Foreign Military Sales and the Missile Technology Control Regime: A New Focus for the Future. (Education and Training)
Lieutenant Colonel Rimpo, Bill, DISAM Journal
June 7, 2009, intermediate ballistic and cruise missiles carrying chemical and biological weapons rain down on the Bandarian capital and Bandarian military bases. The missiles, launched from neighboring Zastavia, shattered Bandaria's infrastructure and military forces. Allied forces were stunned by the swiftness of the attack, in particular the sophistication of the delivery systems. The technological advances Zastavia made in developing weapons of mass destruction and acquiring the capability to deliver such weapons left intelligence services scrambling to uncover the source of Zastavia's rapid advancements.
While this scenario is fictional, in reality there are countries and terrorist organizations that are in full press to acquire weapons of mass destruction along with the delivery systems for those weapons. Foreign sources use a variety of methods, both legal and illegal to acquire the technical knowledge required to develop the sophisticated hardware to conduct such operations as seen in our fictional scenario. To combat the proliferation of weapons, international agreements and treaties are in force to limit the spread of weapons, from conventional to chemical, biological and nuclear, as well as the hardware to deliver these weapons of mass destruction. The Missile Technology Control Regime (MTCR) is one such international agreement.
In April 1987, the G7 nations of Canada, West Germany, France, Italy, Japan, the United Kingdom, and the United States created the Missile Technology Control Regime, which drafted guidelines for the transfer of sensitive missile related hardware and technology. Currently thirty-three nations have agreed to the guidelines of the MTCR. The purpose of the MTCR is to "limit the risks of proliferation of weapons of mass destruction by controlling transfers that could make a contribution to delivery systems for such weapons." (1) These guidelines provide member nations a framework in which to develop national export policy within the laws of each individual nation. The guidelines and the annex provide the framework for a case-by-case consideration of transfers of items contained in the annex, while at the same time not impeding national space programs or international cooperation in space programs. (2)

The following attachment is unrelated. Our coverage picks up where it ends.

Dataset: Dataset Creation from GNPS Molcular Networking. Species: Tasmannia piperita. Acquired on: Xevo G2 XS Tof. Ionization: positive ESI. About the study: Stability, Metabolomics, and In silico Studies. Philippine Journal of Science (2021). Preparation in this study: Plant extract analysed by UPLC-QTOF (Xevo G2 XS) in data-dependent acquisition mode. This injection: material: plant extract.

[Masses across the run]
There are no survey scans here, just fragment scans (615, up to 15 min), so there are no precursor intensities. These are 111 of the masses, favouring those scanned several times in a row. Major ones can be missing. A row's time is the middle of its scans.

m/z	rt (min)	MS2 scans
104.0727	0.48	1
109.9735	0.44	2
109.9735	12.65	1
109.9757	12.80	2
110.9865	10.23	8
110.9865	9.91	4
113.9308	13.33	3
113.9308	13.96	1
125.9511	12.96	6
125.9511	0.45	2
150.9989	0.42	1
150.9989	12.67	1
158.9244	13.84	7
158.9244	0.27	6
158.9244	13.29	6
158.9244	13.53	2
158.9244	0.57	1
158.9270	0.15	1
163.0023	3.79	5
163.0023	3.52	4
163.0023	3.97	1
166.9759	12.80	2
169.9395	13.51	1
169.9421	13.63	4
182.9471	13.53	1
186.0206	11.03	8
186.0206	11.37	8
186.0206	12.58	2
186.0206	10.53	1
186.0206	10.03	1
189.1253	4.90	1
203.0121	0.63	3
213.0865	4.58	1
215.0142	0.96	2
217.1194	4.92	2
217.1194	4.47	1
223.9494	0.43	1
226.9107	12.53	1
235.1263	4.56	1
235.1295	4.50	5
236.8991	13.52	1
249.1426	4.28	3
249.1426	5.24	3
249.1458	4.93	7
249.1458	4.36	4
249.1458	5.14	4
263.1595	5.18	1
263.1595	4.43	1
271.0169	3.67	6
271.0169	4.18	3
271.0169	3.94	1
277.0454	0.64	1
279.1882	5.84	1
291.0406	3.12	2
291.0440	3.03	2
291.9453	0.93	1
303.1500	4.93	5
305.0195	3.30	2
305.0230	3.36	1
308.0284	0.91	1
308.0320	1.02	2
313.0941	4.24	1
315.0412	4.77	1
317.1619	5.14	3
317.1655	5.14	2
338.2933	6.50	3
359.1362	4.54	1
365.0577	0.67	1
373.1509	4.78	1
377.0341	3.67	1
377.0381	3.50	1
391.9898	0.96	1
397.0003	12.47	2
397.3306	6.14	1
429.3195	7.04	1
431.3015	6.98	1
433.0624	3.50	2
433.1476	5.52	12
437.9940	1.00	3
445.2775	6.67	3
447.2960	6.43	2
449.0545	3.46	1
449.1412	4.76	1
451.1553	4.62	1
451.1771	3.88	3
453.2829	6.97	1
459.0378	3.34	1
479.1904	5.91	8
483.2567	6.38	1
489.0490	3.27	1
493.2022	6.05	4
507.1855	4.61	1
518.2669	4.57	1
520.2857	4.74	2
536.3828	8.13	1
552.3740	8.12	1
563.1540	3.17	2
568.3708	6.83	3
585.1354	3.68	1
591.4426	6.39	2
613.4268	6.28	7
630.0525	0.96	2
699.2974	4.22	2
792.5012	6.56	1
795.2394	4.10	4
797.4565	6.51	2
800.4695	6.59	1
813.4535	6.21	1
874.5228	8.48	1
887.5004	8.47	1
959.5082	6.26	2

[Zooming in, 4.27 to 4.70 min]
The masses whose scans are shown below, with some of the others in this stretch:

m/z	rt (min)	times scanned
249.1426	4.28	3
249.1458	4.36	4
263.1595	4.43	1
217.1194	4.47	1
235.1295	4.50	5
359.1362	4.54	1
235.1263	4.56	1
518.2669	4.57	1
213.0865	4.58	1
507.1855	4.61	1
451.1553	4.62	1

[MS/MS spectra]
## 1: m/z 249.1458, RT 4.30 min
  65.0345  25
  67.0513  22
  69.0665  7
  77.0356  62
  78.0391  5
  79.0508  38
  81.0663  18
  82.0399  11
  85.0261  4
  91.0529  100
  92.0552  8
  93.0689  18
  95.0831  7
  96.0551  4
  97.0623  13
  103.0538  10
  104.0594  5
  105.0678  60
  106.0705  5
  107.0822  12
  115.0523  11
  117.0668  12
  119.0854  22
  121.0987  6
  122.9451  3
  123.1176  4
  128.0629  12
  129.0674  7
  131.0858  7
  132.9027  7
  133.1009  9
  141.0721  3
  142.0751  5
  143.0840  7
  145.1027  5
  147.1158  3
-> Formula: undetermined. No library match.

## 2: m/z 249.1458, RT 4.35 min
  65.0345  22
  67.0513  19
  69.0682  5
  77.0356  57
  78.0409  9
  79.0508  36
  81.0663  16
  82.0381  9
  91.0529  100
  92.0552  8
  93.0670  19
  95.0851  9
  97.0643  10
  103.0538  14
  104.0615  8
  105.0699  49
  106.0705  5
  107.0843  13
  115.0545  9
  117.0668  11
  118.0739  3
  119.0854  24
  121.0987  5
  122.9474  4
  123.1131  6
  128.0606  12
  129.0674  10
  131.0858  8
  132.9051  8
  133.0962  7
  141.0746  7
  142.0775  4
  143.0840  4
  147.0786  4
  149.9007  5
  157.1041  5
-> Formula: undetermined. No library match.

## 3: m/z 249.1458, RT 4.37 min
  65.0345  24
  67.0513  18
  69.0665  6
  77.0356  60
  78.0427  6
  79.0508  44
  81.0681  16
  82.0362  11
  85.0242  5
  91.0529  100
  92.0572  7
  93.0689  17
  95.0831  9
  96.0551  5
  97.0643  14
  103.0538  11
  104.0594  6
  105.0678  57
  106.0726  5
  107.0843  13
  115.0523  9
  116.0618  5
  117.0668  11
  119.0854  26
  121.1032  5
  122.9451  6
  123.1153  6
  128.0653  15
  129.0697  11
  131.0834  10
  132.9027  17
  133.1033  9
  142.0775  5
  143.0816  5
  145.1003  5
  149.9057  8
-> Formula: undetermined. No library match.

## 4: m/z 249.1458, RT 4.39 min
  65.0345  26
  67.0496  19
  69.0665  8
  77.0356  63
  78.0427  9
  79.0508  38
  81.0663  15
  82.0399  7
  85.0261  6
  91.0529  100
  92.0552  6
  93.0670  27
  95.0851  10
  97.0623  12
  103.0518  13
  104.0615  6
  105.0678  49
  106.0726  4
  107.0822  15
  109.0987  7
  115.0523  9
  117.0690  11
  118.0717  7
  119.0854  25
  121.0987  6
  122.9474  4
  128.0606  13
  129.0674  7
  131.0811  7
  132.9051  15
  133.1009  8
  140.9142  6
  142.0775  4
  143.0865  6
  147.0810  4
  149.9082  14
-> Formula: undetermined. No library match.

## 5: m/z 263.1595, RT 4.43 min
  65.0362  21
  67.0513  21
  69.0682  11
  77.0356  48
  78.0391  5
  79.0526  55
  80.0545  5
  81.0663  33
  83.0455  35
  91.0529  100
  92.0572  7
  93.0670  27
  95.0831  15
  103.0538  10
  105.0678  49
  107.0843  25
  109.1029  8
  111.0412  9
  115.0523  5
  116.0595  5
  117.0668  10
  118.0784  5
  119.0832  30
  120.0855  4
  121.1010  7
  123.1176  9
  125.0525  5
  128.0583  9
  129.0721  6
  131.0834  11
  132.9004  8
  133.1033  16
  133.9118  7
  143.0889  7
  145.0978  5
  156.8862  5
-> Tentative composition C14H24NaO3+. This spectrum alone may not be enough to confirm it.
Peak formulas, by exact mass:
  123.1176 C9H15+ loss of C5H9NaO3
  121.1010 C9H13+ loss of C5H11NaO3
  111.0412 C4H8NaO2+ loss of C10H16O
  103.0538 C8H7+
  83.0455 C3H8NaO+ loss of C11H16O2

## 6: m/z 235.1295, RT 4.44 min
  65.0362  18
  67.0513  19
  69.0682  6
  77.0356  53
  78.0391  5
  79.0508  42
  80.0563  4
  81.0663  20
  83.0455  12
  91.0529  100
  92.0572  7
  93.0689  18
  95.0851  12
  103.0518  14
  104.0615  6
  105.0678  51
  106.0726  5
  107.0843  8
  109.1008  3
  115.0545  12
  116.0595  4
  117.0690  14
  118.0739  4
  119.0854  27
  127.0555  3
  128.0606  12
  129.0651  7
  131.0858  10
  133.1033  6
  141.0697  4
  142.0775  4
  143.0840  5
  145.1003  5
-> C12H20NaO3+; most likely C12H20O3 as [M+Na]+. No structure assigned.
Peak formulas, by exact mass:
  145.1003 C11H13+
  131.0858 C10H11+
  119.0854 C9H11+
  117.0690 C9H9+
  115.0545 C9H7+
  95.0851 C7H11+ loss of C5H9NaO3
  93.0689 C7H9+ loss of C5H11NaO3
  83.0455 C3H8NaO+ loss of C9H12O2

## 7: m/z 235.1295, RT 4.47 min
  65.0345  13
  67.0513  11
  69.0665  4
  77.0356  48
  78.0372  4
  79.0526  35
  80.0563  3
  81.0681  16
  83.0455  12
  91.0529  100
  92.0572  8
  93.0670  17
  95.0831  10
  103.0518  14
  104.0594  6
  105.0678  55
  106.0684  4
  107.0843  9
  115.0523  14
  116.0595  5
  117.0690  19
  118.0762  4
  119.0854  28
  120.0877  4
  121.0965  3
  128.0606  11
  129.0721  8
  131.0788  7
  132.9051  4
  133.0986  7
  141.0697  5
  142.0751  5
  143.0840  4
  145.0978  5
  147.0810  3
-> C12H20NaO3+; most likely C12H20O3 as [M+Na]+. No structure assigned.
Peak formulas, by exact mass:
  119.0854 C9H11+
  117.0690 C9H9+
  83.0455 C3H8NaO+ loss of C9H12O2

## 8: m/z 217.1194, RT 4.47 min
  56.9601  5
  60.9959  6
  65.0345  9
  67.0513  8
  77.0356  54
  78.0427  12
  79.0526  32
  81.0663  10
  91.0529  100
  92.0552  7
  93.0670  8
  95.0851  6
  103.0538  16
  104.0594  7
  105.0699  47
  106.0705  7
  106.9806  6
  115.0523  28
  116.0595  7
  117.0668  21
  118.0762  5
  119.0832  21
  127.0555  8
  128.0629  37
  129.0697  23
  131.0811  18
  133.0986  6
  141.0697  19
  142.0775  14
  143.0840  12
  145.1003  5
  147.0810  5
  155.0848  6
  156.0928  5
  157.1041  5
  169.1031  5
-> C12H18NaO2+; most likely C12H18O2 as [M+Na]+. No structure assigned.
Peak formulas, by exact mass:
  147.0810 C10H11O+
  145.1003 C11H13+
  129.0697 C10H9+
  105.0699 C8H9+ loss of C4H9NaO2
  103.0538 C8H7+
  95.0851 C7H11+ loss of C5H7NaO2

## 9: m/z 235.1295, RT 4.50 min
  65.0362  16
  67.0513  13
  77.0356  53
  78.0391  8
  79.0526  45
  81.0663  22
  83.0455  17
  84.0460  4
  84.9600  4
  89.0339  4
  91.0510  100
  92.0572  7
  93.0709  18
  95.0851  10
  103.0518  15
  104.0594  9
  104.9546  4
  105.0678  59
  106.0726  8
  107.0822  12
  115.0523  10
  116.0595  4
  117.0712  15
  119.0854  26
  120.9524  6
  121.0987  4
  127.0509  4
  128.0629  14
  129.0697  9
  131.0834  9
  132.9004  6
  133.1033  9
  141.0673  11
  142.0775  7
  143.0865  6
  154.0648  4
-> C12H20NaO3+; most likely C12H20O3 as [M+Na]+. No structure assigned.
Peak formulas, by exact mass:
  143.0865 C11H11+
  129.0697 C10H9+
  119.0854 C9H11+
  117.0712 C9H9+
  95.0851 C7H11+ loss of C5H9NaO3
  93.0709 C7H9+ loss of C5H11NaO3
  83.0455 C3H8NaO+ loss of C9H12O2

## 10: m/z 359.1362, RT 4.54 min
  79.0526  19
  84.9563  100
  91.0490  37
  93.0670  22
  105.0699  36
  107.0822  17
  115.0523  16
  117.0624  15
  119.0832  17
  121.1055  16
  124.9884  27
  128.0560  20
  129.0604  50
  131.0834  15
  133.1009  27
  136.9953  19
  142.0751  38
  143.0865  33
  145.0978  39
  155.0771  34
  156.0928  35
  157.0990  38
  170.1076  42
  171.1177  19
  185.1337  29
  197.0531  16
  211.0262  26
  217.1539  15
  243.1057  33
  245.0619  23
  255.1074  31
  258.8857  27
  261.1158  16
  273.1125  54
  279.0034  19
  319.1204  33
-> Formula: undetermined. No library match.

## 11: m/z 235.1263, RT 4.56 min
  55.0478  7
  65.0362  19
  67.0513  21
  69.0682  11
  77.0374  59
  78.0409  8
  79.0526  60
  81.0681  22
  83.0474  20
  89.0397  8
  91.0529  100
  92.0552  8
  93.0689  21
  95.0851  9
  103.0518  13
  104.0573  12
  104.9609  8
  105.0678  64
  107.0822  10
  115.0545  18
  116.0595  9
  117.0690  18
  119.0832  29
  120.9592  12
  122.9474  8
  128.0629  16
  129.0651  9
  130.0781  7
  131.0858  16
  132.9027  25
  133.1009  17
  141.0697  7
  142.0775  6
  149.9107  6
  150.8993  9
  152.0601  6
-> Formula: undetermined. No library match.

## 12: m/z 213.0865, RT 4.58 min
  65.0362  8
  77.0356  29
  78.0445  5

The MTCR annex is the heart of the regime. It contains a list of twenty items that are to be considered controlled items and subject to export controls. These twenty items are grouped into two categories: Category I consists of the first two items which are considered the most sensitive and subject to a strong presumption of denial for transfer to foreign governments and entities; Category II consist of the remaining eighteen items and particular restraint will be exercised in considering transfers.
In considering transfers of MTCR items, the guidelines provide criteria to evaluate such transfers: (3)
* Concerns about the proliferation of weapons of mass destruction;
* The capabilities and objectives of the missile and space programs of the recipient state;
* The significance of the transfer in terms of the potential development of delivery systems (other than manned aircraft) for weapons of mass destruction;
* The assessment of the end-use of the transfers, including the relevant assurances of the recipient states;
* The applicability of relevant multilateral agreements.
The United States Government has adopted the MTCR guidelines and codified the requirement to apply export controls in the Arms Export Control Act (P.L. 90-629) Chapter 7, Control of Missiles and Missile Equipment or Technology. (4) The Arms Export Control Act (AECA) is the legal authority for the sale, lease, financing, and cooperative programs involving defense articles or services as found in the U.S. Munitions List. Controlled items under the MTCR are included in the munitions list and are subject to the same scrutiny as other defense articles. …